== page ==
A recent BBC News article has prompted a couple of people to mention ‘this thing called SCUBA’ to me. The article is about the new SCUBA-2 submillimetre camera that has been built at the Royal Observatory in Edinburgh (with more than a little help from Cardiff University and a couple of other places).
SCUBA-2, as the name might suggest, is the successor to SCUBA which stands for Submillimetre, Common-User Bolometer Array. What does that mean? Well basically this is a device that you connect to a telescope and then record images of the sky.
Its submillimetre because it will record information in the 850 micron and 450 micron wavelegnth regimes (i.e. 0.85 and 0.45 mm). Its common-user because a) lots of people can use it and b) it makes a nicer acronym than SBA. Its a bolometer because… well its a bolometer; and finally its an array of detectors put together to make the pixels of an image.
SCUBA-2 is hopefuly the camera which will provide me with data for my PhD thesis. I have been working with SCUBA data sine I arrived at Cardiff back in September last year. I may even publish a paper based on my work so far. However the data from SCUBA will look tiny compared to that which will come from SCUBA-2.
Two of my own images from SCUBA data. Both of these show star forming regions inside dark nebulae.
The new device is incredibly powerful by comparison to the original. The BBC News article states that it will be a thousand times for powerful, but there are many ways to measure ‘power’ in this kind of instrument. SCUBA-2 will be able to map the sky 720x faster than SCUBA. So where it used to take hours to obtain maps, it will now take minutes. SCUBA-2 has a field of view at least 13x greater than SCUBA, which means you get more in each map. SCUBA-2 is also going to be twice as good at detecting point sources, which means it is going deeper into the sky.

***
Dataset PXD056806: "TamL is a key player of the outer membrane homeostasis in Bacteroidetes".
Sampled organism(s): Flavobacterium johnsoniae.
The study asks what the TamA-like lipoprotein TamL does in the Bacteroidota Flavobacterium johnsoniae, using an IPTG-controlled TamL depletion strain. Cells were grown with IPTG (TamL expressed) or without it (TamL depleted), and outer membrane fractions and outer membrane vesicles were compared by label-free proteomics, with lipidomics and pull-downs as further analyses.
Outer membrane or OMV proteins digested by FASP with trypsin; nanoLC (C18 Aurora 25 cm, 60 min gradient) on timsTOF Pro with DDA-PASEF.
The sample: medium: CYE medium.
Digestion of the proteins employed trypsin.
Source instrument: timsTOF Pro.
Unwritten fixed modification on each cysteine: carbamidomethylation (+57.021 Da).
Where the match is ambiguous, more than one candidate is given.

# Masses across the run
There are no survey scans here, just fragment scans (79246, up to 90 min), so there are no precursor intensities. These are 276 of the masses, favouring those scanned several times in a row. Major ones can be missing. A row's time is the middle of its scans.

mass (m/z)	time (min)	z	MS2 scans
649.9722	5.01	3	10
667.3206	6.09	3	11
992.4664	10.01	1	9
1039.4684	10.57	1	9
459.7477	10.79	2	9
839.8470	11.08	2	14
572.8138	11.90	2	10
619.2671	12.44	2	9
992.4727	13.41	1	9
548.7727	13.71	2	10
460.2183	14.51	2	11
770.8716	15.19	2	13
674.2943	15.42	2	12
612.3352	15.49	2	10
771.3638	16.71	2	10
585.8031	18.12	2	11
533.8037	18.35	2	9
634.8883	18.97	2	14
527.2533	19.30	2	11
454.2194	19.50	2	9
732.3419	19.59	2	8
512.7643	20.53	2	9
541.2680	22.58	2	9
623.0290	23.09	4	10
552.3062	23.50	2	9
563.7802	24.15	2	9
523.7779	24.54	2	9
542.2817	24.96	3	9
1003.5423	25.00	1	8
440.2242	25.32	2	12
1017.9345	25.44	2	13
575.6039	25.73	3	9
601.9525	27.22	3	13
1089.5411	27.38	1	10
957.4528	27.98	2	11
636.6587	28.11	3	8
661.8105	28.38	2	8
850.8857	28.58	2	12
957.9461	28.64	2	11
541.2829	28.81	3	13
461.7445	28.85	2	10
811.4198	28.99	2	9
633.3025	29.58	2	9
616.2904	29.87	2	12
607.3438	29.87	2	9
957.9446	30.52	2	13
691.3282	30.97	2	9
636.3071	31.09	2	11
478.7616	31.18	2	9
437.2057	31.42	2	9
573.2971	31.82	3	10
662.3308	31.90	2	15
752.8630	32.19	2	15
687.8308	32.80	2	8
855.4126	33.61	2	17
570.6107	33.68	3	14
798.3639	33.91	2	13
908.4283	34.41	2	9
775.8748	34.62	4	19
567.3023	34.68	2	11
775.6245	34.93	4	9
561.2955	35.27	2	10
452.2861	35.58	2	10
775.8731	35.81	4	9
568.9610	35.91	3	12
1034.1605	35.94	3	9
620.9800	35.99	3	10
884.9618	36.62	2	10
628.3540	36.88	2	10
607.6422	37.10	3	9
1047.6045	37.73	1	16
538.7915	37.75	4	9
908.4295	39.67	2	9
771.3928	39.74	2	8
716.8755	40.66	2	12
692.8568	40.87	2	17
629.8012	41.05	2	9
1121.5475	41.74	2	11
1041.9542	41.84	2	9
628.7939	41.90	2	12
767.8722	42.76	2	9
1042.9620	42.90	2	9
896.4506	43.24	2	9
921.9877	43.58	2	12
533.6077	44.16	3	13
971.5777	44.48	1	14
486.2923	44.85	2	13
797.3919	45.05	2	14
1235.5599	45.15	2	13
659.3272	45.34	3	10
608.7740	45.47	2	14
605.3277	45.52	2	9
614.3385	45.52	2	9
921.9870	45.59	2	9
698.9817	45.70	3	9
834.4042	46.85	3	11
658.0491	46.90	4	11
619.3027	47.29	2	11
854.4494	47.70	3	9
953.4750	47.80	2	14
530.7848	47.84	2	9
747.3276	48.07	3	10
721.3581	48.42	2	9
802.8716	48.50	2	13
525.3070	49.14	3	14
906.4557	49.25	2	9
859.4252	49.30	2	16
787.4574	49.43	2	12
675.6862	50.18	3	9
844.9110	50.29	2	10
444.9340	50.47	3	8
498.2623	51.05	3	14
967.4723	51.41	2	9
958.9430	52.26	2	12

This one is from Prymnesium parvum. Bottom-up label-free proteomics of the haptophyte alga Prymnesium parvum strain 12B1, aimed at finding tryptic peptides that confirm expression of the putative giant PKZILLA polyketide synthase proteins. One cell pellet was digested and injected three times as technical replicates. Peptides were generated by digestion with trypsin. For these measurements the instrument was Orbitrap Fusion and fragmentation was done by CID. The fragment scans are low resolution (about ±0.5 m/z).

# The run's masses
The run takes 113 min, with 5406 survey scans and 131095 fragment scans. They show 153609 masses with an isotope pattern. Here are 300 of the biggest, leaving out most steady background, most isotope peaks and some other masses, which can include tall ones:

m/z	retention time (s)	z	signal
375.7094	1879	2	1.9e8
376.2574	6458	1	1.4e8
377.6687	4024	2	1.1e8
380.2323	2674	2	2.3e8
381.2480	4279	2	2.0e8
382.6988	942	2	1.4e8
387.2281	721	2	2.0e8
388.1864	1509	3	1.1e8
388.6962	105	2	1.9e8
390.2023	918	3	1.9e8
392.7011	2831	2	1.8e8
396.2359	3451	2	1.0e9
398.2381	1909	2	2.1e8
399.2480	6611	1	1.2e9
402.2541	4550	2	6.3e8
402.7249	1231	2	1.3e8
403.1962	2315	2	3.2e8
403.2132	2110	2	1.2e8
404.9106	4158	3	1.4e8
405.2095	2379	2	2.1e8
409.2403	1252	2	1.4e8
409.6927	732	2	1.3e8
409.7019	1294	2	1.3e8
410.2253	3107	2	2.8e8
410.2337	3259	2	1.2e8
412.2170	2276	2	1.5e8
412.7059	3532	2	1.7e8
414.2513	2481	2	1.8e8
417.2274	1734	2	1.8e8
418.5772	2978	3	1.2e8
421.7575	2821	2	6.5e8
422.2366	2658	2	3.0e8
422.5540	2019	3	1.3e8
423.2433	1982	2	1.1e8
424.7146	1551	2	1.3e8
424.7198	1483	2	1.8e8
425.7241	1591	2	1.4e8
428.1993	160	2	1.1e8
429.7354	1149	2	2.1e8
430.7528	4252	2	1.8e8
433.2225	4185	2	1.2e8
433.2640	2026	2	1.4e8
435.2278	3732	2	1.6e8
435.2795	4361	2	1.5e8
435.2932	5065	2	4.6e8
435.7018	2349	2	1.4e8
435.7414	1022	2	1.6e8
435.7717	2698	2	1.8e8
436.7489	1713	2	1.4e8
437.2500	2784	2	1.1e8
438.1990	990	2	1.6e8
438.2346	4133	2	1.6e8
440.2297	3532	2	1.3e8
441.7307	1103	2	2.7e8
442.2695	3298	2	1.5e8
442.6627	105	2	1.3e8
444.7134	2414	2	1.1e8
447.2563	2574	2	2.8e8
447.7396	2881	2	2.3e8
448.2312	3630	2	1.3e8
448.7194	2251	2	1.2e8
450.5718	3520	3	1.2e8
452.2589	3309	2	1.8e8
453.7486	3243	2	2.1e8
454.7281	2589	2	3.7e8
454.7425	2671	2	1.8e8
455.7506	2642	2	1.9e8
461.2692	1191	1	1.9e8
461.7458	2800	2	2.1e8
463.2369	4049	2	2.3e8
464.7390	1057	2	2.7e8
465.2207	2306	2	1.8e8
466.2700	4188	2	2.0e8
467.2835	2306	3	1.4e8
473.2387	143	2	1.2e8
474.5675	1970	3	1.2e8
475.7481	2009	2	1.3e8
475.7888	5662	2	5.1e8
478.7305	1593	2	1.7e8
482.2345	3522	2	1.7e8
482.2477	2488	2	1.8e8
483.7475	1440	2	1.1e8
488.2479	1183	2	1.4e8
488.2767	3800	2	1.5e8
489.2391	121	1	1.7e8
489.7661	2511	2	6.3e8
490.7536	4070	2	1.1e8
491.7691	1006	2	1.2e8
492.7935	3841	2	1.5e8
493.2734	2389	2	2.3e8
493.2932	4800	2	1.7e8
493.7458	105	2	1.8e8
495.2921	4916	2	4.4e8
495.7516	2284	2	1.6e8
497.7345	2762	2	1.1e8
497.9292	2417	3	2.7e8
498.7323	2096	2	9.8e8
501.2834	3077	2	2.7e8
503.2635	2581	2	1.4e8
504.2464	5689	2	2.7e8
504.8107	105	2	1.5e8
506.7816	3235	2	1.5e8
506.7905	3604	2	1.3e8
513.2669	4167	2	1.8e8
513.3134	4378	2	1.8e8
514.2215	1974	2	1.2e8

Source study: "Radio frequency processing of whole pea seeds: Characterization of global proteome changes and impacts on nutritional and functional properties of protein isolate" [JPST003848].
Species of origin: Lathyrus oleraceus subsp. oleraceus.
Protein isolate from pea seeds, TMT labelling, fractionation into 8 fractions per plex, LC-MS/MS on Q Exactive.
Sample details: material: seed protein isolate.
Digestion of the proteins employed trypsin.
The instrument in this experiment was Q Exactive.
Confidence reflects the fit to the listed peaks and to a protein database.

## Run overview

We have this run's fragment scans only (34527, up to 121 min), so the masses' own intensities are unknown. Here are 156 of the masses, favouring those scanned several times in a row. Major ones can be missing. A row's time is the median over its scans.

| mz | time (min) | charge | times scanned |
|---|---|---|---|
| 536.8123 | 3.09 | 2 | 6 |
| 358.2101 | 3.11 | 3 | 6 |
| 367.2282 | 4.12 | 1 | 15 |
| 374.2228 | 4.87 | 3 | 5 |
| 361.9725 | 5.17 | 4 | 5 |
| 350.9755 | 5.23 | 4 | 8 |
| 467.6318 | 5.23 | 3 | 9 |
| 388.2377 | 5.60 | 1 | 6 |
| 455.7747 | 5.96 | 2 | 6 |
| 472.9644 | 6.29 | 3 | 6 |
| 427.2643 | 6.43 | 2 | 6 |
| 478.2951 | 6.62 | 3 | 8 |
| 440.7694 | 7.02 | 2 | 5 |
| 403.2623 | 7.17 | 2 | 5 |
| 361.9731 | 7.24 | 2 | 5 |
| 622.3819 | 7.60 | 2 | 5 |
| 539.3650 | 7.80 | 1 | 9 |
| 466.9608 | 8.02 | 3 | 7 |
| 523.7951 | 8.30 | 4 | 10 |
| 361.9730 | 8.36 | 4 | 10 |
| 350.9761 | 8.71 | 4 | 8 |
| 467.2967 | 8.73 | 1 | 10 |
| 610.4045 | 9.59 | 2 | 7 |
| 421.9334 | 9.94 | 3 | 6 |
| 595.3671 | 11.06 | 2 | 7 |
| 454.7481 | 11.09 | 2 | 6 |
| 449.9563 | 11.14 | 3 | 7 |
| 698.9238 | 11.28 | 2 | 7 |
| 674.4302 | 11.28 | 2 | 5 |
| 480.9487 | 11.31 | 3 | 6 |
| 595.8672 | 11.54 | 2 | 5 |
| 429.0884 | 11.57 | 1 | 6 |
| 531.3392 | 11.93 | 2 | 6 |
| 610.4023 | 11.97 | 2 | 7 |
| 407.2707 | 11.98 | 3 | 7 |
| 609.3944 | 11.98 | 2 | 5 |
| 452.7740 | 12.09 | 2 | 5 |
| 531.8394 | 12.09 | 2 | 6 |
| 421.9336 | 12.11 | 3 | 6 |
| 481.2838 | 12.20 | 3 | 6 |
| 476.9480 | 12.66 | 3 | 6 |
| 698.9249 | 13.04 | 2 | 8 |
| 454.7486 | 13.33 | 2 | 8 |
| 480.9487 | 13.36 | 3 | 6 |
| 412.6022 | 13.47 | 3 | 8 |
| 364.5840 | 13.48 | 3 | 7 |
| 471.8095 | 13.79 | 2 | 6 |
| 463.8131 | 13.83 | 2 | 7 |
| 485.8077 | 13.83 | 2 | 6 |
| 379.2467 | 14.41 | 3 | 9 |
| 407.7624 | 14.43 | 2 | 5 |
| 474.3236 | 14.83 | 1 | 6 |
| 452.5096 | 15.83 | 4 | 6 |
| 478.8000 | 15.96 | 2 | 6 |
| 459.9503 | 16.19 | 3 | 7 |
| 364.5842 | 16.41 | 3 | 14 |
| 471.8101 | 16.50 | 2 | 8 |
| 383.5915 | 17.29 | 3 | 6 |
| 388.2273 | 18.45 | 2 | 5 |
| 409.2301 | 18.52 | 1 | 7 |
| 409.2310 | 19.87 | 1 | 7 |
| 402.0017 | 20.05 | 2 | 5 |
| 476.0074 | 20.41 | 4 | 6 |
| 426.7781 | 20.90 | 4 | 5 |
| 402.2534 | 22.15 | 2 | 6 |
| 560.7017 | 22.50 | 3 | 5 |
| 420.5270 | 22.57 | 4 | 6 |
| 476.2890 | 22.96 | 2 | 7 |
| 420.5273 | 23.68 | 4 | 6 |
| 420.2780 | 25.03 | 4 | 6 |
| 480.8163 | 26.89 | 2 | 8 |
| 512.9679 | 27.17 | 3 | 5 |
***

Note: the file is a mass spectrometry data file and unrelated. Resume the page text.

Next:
Left: SCUBA, which is about a metre and a half tall. Middle: Me leaning on SCUBA-2. Right: The receiver end of SCUBA-2.
SCUBA-2 is going to moved to the JCMT telescope in Hawaii in October where it will be fitted to the receiver of this 15m scope. This process takes months and afterwards the deice will have to undergo what is called commissioning, where it is essentially calibrated and readied for proper use. all in all we can expect the camera to be in full use in around a year or so if we’re lucky.
SCUBA-2 will be acting as pathfinder for the upcoming ALMA. ALMA is an array of submillimetre scopes in Chile’s Atacama desert – one of the highest and driest places on Earth. This array will use the surveys done with SCUBA-2 to go deeper than ever into space using an array of 76 telescopes which will combine to give a clarity of image 10x that of the Hubble Space Telescope.